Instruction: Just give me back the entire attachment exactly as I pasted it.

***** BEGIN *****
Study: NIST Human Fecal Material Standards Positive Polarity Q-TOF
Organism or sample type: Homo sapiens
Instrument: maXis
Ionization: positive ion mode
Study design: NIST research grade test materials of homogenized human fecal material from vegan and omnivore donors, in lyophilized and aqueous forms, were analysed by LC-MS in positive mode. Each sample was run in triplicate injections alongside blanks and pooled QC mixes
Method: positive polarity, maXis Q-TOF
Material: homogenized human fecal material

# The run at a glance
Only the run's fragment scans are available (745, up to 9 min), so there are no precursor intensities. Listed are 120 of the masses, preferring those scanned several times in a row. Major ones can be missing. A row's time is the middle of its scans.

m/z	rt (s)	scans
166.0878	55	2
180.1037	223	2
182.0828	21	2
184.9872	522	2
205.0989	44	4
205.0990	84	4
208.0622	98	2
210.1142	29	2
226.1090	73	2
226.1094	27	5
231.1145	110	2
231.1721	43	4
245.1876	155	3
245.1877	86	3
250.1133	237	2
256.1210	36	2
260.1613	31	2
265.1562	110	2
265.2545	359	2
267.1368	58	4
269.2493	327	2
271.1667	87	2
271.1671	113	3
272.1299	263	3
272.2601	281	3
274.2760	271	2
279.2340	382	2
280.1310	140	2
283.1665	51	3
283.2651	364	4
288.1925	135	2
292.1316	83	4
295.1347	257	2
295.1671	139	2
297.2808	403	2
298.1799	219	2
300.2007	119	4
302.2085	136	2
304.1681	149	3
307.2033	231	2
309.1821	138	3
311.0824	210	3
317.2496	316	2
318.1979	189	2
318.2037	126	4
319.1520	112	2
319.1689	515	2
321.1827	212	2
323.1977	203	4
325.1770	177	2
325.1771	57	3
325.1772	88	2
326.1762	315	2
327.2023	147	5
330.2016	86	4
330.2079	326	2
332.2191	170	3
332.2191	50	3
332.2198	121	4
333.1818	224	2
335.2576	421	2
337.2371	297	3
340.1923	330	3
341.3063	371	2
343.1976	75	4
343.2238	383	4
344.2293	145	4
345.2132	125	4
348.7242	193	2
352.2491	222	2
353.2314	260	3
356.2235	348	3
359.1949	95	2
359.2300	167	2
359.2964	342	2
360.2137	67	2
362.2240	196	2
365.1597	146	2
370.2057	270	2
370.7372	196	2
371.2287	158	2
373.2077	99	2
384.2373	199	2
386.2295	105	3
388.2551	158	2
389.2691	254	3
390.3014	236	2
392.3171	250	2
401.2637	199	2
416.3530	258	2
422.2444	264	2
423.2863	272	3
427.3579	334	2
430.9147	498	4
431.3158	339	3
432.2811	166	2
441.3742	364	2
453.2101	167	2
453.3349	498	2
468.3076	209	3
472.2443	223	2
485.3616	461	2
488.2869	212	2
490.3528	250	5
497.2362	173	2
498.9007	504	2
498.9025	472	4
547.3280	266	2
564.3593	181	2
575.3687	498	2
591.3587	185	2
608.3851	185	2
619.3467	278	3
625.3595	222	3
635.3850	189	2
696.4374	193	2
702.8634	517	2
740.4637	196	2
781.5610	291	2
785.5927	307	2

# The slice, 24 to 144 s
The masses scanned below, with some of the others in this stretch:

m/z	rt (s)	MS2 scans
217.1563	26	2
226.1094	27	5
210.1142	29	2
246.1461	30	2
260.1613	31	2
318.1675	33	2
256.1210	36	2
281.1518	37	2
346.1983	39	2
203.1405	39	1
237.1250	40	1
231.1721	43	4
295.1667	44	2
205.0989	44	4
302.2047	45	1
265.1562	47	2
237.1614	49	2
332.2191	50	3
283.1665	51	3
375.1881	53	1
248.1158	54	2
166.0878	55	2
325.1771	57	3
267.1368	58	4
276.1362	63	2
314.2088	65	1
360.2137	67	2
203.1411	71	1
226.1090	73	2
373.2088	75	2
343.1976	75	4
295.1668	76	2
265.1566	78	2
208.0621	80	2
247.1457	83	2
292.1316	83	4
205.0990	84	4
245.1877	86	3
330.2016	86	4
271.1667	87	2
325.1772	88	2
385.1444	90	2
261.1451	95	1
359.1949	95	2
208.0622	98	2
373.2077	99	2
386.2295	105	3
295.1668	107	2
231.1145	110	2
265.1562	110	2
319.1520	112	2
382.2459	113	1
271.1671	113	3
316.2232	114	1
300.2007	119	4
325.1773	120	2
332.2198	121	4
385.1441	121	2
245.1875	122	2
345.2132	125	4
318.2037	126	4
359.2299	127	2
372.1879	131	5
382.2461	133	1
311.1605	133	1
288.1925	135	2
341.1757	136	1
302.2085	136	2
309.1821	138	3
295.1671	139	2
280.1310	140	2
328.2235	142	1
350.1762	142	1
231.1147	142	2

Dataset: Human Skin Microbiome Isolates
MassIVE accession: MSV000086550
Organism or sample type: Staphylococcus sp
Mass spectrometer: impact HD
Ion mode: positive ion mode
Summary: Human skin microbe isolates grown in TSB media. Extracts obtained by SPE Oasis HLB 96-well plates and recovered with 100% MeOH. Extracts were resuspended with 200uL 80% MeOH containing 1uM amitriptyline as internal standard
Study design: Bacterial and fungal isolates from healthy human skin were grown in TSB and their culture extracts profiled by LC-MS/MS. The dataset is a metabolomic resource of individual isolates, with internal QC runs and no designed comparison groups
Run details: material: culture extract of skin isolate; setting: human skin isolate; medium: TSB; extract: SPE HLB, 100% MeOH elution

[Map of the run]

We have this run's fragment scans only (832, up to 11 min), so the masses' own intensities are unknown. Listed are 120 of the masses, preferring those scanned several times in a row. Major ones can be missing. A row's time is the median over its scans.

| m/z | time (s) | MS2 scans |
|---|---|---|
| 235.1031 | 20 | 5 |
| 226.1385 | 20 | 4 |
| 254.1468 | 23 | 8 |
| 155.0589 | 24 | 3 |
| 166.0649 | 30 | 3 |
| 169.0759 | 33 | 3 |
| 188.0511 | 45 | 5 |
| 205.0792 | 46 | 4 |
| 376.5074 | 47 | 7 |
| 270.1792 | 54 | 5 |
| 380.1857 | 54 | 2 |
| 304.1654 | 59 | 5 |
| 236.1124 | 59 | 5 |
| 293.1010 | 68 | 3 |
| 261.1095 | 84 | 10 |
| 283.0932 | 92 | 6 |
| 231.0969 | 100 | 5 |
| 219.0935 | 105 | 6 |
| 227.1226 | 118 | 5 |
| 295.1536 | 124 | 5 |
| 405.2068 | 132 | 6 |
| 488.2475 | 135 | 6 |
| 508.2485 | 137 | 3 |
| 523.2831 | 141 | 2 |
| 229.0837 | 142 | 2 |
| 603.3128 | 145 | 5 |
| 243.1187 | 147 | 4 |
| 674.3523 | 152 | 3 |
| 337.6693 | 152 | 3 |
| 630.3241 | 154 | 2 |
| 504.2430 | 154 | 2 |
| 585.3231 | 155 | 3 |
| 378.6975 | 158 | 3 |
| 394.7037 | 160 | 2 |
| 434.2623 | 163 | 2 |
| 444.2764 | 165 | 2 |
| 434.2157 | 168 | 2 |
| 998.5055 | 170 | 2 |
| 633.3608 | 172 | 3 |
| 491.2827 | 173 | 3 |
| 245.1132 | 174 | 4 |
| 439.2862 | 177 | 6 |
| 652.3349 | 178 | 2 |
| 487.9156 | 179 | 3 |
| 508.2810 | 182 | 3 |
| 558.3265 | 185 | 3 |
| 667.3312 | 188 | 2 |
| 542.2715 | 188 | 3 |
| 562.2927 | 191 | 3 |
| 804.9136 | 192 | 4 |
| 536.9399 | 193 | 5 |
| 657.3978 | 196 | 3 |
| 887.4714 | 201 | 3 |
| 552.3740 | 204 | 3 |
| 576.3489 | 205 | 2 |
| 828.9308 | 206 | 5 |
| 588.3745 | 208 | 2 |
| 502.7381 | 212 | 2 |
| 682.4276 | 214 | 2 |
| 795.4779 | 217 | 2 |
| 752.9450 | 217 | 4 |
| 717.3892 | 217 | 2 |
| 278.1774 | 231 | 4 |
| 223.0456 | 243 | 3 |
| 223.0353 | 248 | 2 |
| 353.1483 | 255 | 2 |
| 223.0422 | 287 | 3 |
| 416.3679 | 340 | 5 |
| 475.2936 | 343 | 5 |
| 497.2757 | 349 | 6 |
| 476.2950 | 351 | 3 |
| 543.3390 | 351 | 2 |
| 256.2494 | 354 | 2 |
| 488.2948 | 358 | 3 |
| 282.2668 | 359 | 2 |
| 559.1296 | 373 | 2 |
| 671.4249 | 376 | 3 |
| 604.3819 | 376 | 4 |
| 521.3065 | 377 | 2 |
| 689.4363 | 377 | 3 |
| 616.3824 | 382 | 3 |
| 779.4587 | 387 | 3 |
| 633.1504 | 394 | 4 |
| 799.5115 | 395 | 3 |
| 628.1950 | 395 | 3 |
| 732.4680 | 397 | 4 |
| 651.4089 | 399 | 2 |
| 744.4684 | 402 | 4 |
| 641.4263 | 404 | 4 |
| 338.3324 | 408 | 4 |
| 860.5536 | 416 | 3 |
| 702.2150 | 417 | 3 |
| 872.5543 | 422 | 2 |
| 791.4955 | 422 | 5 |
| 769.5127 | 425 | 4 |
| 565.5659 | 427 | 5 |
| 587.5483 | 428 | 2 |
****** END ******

Study: NIST Human Fecal Material Standards Positive Polarity Q-TOF
Organism or sample type: Homo sapiens
Instrument: maXis
Ionization: positive ion mode
Study design: NIST research grade test materials of homogenized human fecal material from vegan and omnivore donors, in lyophilized and aqueous forms, were analysed by LC-MS in positive mode. Each sample was run in triplicate injections alongside blanks and pooled QC mixes
Method: positive polarity, maXis Q-TOF
Material: homogenized human fecal material

# The run at a glance
Only the run's fragment scans are available (745, up to 9 min), so there are no precursor intensities. Listed are 120 of the masses, preferring those scanned several times in a row. Major ones can be missing. A row's time is the middle of its scans.

m/z	rt (s)	scans
166.0878	55	2
180.1037	223	2
182.0828	21	2
184.9872	522	2
205.0989	44	4
205.0990	84	4
208.0622	98	2
210.1142	29	2
226.1090	73	2
226.1094	27	5
231.1145	110	2
231.1721	43	4
245.1876	155	3
245.1877	86	3
250.1133	237	2
256.1210	36	2
260.1613	31	2
265.1562	110	2
265.2545	359	2
267.1368	58	4
269.2493	327	2
271.1667	87	2
271.1671	113	3
272.1299	263	3
272.2601	281	3
274.2760	271	2
279.2340	382	2
280.1310	140	2
283.1665	51	3
283.2651	364	4
288.1925	135	2
292.1316	83	4
295.1347	257	2
295.1671	139	2
297.2808	403	2
298.1799	219	2
300.2007	119	4
302.2085	136	2
304.1681	149	3
307.2033	231	2
309.1821	138	3
311.0824	210	3
317.2496	316	2
318.1979	189	2
318.2037	126	4
319.1520	112	2
319.1689	515	2
321.1827	212	2
323.1977	203	4
325.1770	177	2
325.1771	57	3
325.1772	88	2
326.1762	315	2
327.2023	147	5
330.2016	86	4
330.2079	326	2
332.2191	170	3
332.2191	50	3
332.2198	121	4
333.1818	224	2
335.2576	421	2
337.2371	297	3
340.1923	330	3
341.3063	371	2
343.1976	75	4
343.2238	383	4
344.2293	145	4
345.2132	125	4
348.7242	193	2
352.2491	222	2
353.2314	260	3
356.2235	348	3
359.1949	95	2
359.2300	167	2
359.2964	342	2
360.2137	67	2
362.2240	196	2
365.1597	146	2
370.2057	270	2
370.7372	196	2
371.2287	158	2
373.2077	99	2
384.2373	199	2
386.2295	105	3
388.2551	158	2
389.2691	254	3
390.3014	236	2
392.3171	250	2
401.2637	199	2
416.3530	258	2
422.2444	264	2
423.2863	272	3
427.3579	334	2
430.9147	498	4
431.3158	339	3
432.2811	166	2
441.3742	364	2
453.2101	167	2
453.3349	498	2
468.3076	209	3
472.2443	223	2
485.3616	461	2
488.2869	212	2
490.3528	250	5
497.2362	173	2
498.9007	504	2
498.9025	472	4
547.3280	266	2
564.3593	181	2
575.3687	498	2
591.3587	185	2
608.3851	185	2
619.3467	278	3
625.3595	222	3
635.3850	189	2
696.4374	193	2
702.8634	517	2
740.4637	196	2
781.5610	291	2
785.5927	307	2

# The slice, 24 to 144 s
The masses scanned below, with some of the others in this stretch:

m/z	rt (s)	MS2 scans
217.1563	26	2
226.1094	27	5
210.1142	29	2
246.1461	30	2
260.1613	31	2
318.1675	33	2
256.1210	36	2
281.1518	37	2
346.1983	39	2
203.1405	39	1
237.1250	40	1
231.1721	43	4
295.1667	44	2
205.0989	44	4
302.2047	45	1
265.1562	47	2
237.1614	49	2
332.2191	50	3
283.1665	51	3
375.1881	53	1
248.1158	54	2
166.0878	55	2
325.1771	57	3
267.1368	58	4
276.1362	63	2
314.2088	65	1
360.2137	67	2
203.1411	71	1
226.1090	73	2
373.2088	75	2
343.1976	75	4
295.1668	76	2
265.1566	78	2
208.0621	80	2
247.1457	83	2
292.1316	83	4
205.0990	84	4
245.1877	86	3
330.2016	86	4
271.1667	87	2
325.1772	88	2
385.1444	90	2
261.1451	95	1
359.1949	95	2
208.0622	98	2
373.2077	99	2
386.2295	105	3
295.1668	107	2
231.1145	110	2
265.1562	110	2
319.1520	112	2
382.2459	113	1
271.1671	113	3
316.2232	114	1
300.2007	119	4
325.1773	120	2
332.2198	121	4
385.1441	121	2
245.1875	122	2
345.2132	125	4
318.2037	126	4
359.2299	127	2
372.1879	131	5
382.2461	133	1
311.1605	133	1
288.1925	135	2
341.1757	136	1
302.2085	136	2
309.1821	138	3
295.1671	139	2
280.1310	140	2
328.2235	142	1
350.1762	142	1
231.1147	142	2

Dataset: Human Skin Microbiome Isolates
MassIVE accession: MSV000086550
Organism or sample type: Staphylococcus sp
Mass spectrometer: impact HD
Ion mode: positive ion mode
Summary: Human skin microbe isolates grown in TSB media. Extracts obtained by SPE Oasis HLB 96-well plates and recovered with 100% MeOH. Extracts were resuspended with 200uL 80% MeOH containing 1uM amitriptyline as internal standard
Study design: Bacterial and fungal isolates from healthy human skin were grown in TSB and their culture extracts profiled by LC-MS/MS. The dataset is a metabolomic resource of individual isolates, with internal QC runs and no designed comparison groups
Run details: material: culture extract of skin isolate; setting: human skin isolate; medium: TSB; extract: SPE HLB, 100% MeOH elution

[Map of the run]

We have this run's fragment scans only (832, up to 11 min), so the masses' own intensities are unknown. Listed are 120 of the masses, preferring those scanned several times in a row. Major ones can be missing. A row's time is the median over its scans.

| m/z | time (s) | MS2 scans |
|---|---|---|
| 235.1031 | 20 | 5 |
| 226.1385 | 20 | 4 |
| 254.1468 | 23 | 8 |
| 155.0589 | 24 | 3 |
| 166.0649 | 30 | 3 |
| 169.0759 | 33 | 3 |
| 188.0511 | 45 | 5 |
| 205.0792 | 46 | 4 |
| 376.5074 | 47 | 7 |
| 270.1792 | 54 | 5 |
| 380.1857 | 54 | 2 |
| 304.1654 | 59 | 5 |
| 236.1124 | 59 | 5 |
| 293.1010 | 68 | 3 |
| 261.1095 | 84 | 10 |
| 283.0932 | 92 | 6 |
| 231.0969 | 100 | 5 |
| 219.0935 | 105 | 6 |
| 227.1226 | 118 | 5 |
| 295.1536 | 124 | 5 |
| 405.2068 | 132 | 6 |
| 488.2475 | 135 | 6 |
| 508.2485 | 137 | 3 |
| 523.2831 | 141 | 2 |
| 229.0837 | 142 | 2 |
| 603.3128 | 145 | 5 |
| 243.1187 | 147 | 4 |
| 674.3523 | 152 | 3 |
| 337.6693 | 152 | 3 |
| 630.3241 | 154 | 2 |
| 504.2430 | 154 | 2 |
| 585.3231 | 155 | 3 |
| 378.6975 | 158 | 3 |
| 394.7037 | 160 | 2 |
| 434.2623 | 163 | 2 |
| 444.2764 | 165 | 2 |
| 434.2157 | 168 | 2 |
| 998.5055 | 170 | 2 |
| 633.3608 | 172 | 3 |
| 491.2827 | 173 | 3 |
| 245.1132 | 174 | 4 |
| 439.2862 | 177 | 6 |
| 652.3349 | 178 | 2 |
| 487.9156 | 179 | 3 |
| 508.2810 | 182 | 3 |
| 558.3265 | 185 | 3 |
| 667.3312 | 188 | 2 |
| 542.2715 | 188 | 3 |
| 562.2927 | 191 | 3 |
| 804.9136 | 192 | 4 |
| 536.9399 | 193 | 5 |
| 657.3978 | 196 | 3 |
| 887.4714 | 201 | 3 |
| 552.3740 | 204 | 3 |
| 576.3489 | 205 | 2 |
| 828.9308 | 206 | 5 |
| 588.3745 | 208 | 2 |
| 502.7381 | 212 | 2 |
| 682.4276 | 214 | 2 |
| 795.4779 | 217 | 2 |
| 752.9450 | 217 | 4 |
| 717.3892 | 217 | 2 |
| 278.1774 | 231 | 4 |
| 223.0456 | 243 | 3 |
| 223.0353 | 248 | 2 |
| 353.1483 | 255 | 2 |
| 223.0422 | 287 | 3 |
| 416.3679 | 340 | 5 |
| 475.2936 | 343 | 5 |
| 497.2757 | 349 | 6 |
| 476.2950 | 351 | 3 |
| 543.3390 | 351 | 2 |
| 256.2494 | 354 | 2 |
| 488.2948 | 358 | 3 |
| 282.2668 | 359 | 2 |
| 559.1296 | 373 | 2 |
| 671.4249 | 376 | 3 |
| 604.3819 | 376 | 4 |
| 521.3065 | 377 | 2 |
| 689.4363 | 377 | 3 |
| 616.3824 | 382 | 3 |
| 779.4587 | 387 | 3 |
| 633.1504 | 394 | 4 |
| 799.5115 | 395 | 3 |
| 628.1950 | 395 | 3 |
| 732.4680 | 397 | 4 |
| 651.4089 | 399 | 2 |
| 744.4684 | 402 | 4 |
| 641.4263 | 404 | 4 |
| 338.3324 | 408 | 4 |
| 860.5536 | 416 | 3 |
| 702.2150 | 417 | 3 |
| 872.5543 | 422 | 2 |
| 791.4955 | 422 | 5 |
| 769.5127 | 425 | 4 |
| 565.5659 | 427 | 5 |
| 587.5483 | 428 | 2 |